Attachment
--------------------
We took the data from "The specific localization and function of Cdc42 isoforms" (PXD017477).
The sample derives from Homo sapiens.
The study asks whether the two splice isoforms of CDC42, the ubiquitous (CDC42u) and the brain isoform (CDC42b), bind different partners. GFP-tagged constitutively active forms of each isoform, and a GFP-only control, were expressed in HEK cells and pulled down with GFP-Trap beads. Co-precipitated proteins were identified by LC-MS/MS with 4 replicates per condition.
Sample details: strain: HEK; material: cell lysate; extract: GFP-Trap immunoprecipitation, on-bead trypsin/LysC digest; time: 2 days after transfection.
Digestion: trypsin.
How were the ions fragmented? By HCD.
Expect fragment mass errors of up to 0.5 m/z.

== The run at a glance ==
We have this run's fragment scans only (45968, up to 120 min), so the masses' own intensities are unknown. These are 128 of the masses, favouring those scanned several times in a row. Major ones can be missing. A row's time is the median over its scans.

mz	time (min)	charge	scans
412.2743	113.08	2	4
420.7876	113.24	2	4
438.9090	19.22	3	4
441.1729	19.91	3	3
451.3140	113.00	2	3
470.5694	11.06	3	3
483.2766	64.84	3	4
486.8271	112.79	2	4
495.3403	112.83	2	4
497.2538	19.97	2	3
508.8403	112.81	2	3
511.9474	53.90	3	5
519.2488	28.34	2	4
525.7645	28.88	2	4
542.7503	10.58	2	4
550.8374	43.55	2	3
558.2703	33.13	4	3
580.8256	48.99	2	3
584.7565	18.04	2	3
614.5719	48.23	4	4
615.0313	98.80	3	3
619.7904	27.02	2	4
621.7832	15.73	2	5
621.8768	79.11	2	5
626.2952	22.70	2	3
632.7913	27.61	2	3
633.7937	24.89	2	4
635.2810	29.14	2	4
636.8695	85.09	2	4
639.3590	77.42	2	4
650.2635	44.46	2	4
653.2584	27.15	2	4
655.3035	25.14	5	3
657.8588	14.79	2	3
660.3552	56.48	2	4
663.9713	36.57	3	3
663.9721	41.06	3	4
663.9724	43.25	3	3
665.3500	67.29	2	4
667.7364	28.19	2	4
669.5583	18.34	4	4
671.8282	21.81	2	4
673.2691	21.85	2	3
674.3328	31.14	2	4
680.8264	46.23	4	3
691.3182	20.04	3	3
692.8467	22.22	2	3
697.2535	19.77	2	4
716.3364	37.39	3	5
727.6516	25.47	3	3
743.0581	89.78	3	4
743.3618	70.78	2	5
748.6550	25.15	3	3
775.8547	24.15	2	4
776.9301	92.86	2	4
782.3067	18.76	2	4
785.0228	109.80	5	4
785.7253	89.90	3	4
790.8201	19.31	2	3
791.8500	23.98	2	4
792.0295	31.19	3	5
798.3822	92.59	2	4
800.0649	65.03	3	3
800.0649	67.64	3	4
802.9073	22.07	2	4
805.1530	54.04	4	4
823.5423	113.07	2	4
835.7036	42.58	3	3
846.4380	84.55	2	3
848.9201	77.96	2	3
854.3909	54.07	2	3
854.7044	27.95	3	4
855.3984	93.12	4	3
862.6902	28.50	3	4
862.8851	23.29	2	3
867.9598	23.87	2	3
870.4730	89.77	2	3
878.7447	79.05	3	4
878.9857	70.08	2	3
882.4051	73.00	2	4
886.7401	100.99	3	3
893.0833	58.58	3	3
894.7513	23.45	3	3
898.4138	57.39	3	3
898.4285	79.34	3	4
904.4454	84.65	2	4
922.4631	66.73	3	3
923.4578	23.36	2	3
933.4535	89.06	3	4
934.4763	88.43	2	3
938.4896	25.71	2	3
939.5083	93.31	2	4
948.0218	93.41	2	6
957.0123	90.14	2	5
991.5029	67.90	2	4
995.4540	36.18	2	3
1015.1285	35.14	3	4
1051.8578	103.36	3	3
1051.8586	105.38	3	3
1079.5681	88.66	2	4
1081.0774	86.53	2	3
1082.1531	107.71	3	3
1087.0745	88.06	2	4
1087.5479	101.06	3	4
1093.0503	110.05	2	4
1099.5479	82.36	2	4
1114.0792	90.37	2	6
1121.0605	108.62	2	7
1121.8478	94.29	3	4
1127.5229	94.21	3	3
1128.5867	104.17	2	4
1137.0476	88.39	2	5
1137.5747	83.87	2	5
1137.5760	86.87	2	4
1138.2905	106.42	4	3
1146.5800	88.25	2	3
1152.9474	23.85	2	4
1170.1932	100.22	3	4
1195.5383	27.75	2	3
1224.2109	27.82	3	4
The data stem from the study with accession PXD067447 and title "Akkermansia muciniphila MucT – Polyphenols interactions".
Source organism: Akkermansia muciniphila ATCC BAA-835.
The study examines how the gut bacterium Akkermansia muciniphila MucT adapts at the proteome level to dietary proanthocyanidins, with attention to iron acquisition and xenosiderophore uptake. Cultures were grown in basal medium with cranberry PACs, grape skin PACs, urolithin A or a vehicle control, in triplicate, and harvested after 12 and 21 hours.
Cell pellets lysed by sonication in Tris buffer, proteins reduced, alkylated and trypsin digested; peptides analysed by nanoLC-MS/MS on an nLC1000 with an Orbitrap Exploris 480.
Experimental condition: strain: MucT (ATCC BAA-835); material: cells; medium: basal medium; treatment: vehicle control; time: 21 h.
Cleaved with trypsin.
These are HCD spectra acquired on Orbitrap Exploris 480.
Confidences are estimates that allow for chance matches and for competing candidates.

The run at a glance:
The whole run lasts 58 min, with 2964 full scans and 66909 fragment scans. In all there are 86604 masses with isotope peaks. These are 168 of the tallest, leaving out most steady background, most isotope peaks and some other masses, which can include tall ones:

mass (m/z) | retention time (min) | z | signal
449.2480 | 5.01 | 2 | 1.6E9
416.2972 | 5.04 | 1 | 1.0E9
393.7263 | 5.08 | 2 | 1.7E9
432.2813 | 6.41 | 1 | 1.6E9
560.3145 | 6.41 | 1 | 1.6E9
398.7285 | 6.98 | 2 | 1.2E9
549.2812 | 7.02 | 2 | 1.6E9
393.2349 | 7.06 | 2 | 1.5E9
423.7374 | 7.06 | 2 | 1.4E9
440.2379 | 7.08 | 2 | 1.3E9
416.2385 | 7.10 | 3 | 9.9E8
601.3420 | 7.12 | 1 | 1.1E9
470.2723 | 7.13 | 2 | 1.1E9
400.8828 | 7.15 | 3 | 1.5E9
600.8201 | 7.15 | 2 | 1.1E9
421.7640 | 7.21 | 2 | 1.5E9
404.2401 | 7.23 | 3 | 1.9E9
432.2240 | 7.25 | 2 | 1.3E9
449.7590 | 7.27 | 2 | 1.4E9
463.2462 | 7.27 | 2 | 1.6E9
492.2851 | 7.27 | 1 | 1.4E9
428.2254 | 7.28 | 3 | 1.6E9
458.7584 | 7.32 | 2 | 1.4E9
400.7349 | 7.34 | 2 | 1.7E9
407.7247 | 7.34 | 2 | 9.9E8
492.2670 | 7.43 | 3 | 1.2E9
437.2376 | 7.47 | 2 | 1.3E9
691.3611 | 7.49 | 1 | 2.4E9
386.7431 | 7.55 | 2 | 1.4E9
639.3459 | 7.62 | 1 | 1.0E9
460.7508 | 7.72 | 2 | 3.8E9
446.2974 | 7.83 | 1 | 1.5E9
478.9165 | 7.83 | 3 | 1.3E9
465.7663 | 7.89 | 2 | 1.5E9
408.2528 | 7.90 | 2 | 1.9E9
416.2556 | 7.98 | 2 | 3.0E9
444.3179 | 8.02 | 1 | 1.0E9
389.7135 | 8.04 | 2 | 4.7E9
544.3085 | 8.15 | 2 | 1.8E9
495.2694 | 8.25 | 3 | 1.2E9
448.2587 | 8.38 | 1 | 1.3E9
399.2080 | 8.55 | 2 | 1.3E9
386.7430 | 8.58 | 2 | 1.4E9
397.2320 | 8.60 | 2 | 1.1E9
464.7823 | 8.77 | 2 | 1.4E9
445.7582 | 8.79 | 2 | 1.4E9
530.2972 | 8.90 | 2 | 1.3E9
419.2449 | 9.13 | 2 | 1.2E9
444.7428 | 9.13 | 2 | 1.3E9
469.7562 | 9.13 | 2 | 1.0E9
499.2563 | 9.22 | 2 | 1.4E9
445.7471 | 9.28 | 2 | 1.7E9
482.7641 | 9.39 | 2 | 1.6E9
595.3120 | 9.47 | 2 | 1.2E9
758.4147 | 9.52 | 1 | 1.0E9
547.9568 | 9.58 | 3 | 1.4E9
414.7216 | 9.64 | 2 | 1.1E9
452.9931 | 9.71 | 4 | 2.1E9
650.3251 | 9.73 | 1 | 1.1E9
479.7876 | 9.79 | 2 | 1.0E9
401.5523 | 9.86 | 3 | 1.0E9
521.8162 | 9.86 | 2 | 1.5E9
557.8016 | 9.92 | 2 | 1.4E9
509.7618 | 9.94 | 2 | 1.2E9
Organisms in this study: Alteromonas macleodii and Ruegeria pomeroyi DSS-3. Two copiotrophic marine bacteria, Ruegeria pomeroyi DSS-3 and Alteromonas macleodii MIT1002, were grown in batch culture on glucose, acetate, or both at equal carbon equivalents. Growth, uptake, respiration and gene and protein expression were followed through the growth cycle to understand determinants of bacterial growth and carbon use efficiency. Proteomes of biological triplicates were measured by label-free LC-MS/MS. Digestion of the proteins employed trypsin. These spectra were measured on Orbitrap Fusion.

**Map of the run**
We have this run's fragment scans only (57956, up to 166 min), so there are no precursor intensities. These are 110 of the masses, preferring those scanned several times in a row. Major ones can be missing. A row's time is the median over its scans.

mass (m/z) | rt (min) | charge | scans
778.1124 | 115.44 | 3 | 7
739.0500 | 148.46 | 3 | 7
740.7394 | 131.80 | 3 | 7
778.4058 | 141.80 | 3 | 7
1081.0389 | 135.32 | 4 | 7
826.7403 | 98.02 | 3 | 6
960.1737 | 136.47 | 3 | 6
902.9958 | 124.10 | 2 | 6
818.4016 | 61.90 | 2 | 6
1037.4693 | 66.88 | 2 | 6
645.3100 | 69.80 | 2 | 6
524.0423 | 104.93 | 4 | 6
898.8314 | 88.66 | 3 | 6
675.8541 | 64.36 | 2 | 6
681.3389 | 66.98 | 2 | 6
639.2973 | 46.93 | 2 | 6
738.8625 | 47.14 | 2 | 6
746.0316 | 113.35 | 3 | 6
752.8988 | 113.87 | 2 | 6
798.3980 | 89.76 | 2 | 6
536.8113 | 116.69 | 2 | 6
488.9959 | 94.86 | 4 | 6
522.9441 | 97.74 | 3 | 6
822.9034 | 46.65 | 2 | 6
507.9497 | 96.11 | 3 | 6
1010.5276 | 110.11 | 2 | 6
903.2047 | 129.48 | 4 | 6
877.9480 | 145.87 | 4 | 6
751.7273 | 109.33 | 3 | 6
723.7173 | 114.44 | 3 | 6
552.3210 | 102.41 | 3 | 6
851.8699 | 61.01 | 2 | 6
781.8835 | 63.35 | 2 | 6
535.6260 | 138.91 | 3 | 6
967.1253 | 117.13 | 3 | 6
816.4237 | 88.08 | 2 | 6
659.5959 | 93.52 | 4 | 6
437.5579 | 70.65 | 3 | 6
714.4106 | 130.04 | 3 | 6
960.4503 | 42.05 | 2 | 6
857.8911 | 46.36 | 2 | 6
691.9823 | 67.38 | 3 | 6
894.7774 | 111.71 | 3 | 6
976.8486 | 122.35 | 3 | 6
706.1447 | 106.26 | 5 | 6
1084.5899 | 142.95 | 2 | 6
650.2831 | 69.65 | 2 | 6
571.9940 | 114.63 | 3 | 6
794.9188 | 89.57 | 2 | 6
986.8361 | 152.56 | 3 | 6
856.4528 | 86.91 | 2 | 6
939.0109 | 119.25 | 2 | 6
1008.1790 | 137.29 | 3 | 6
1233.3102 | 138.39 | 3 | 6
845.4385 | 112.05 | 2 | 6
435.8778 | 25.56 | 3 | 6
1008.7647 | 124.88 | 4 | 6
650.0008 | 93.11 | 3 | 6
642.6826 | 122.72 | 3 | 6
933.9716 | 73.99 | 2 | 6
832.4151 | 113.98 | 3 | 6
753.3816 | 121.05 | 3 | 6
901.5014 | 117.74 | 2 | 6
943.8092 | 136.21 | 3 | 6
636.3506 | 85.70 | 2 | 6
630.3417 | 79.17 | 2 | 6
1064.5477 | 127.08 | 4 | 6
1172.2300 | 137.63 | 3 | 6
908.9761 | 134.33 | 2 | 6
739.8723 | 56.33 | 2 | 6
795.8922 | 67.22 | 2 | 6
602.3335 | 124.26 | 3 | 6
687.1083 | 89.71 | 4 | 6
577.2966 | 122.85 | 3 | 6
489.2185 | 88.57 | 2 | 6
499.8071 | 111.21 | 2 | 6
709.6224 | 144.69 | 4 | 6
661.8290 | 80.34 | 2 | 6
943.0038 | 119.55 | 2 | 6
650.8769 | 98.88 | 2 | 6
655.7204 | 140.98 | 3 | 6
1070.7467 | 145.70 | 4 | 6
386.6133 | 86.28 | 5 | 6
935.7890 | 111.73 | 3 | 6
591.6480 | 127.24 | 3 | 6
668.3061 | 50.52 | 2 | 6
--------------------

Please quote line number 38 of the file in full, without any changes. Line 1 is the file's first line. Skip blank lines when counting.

635.2810	29.14	2	4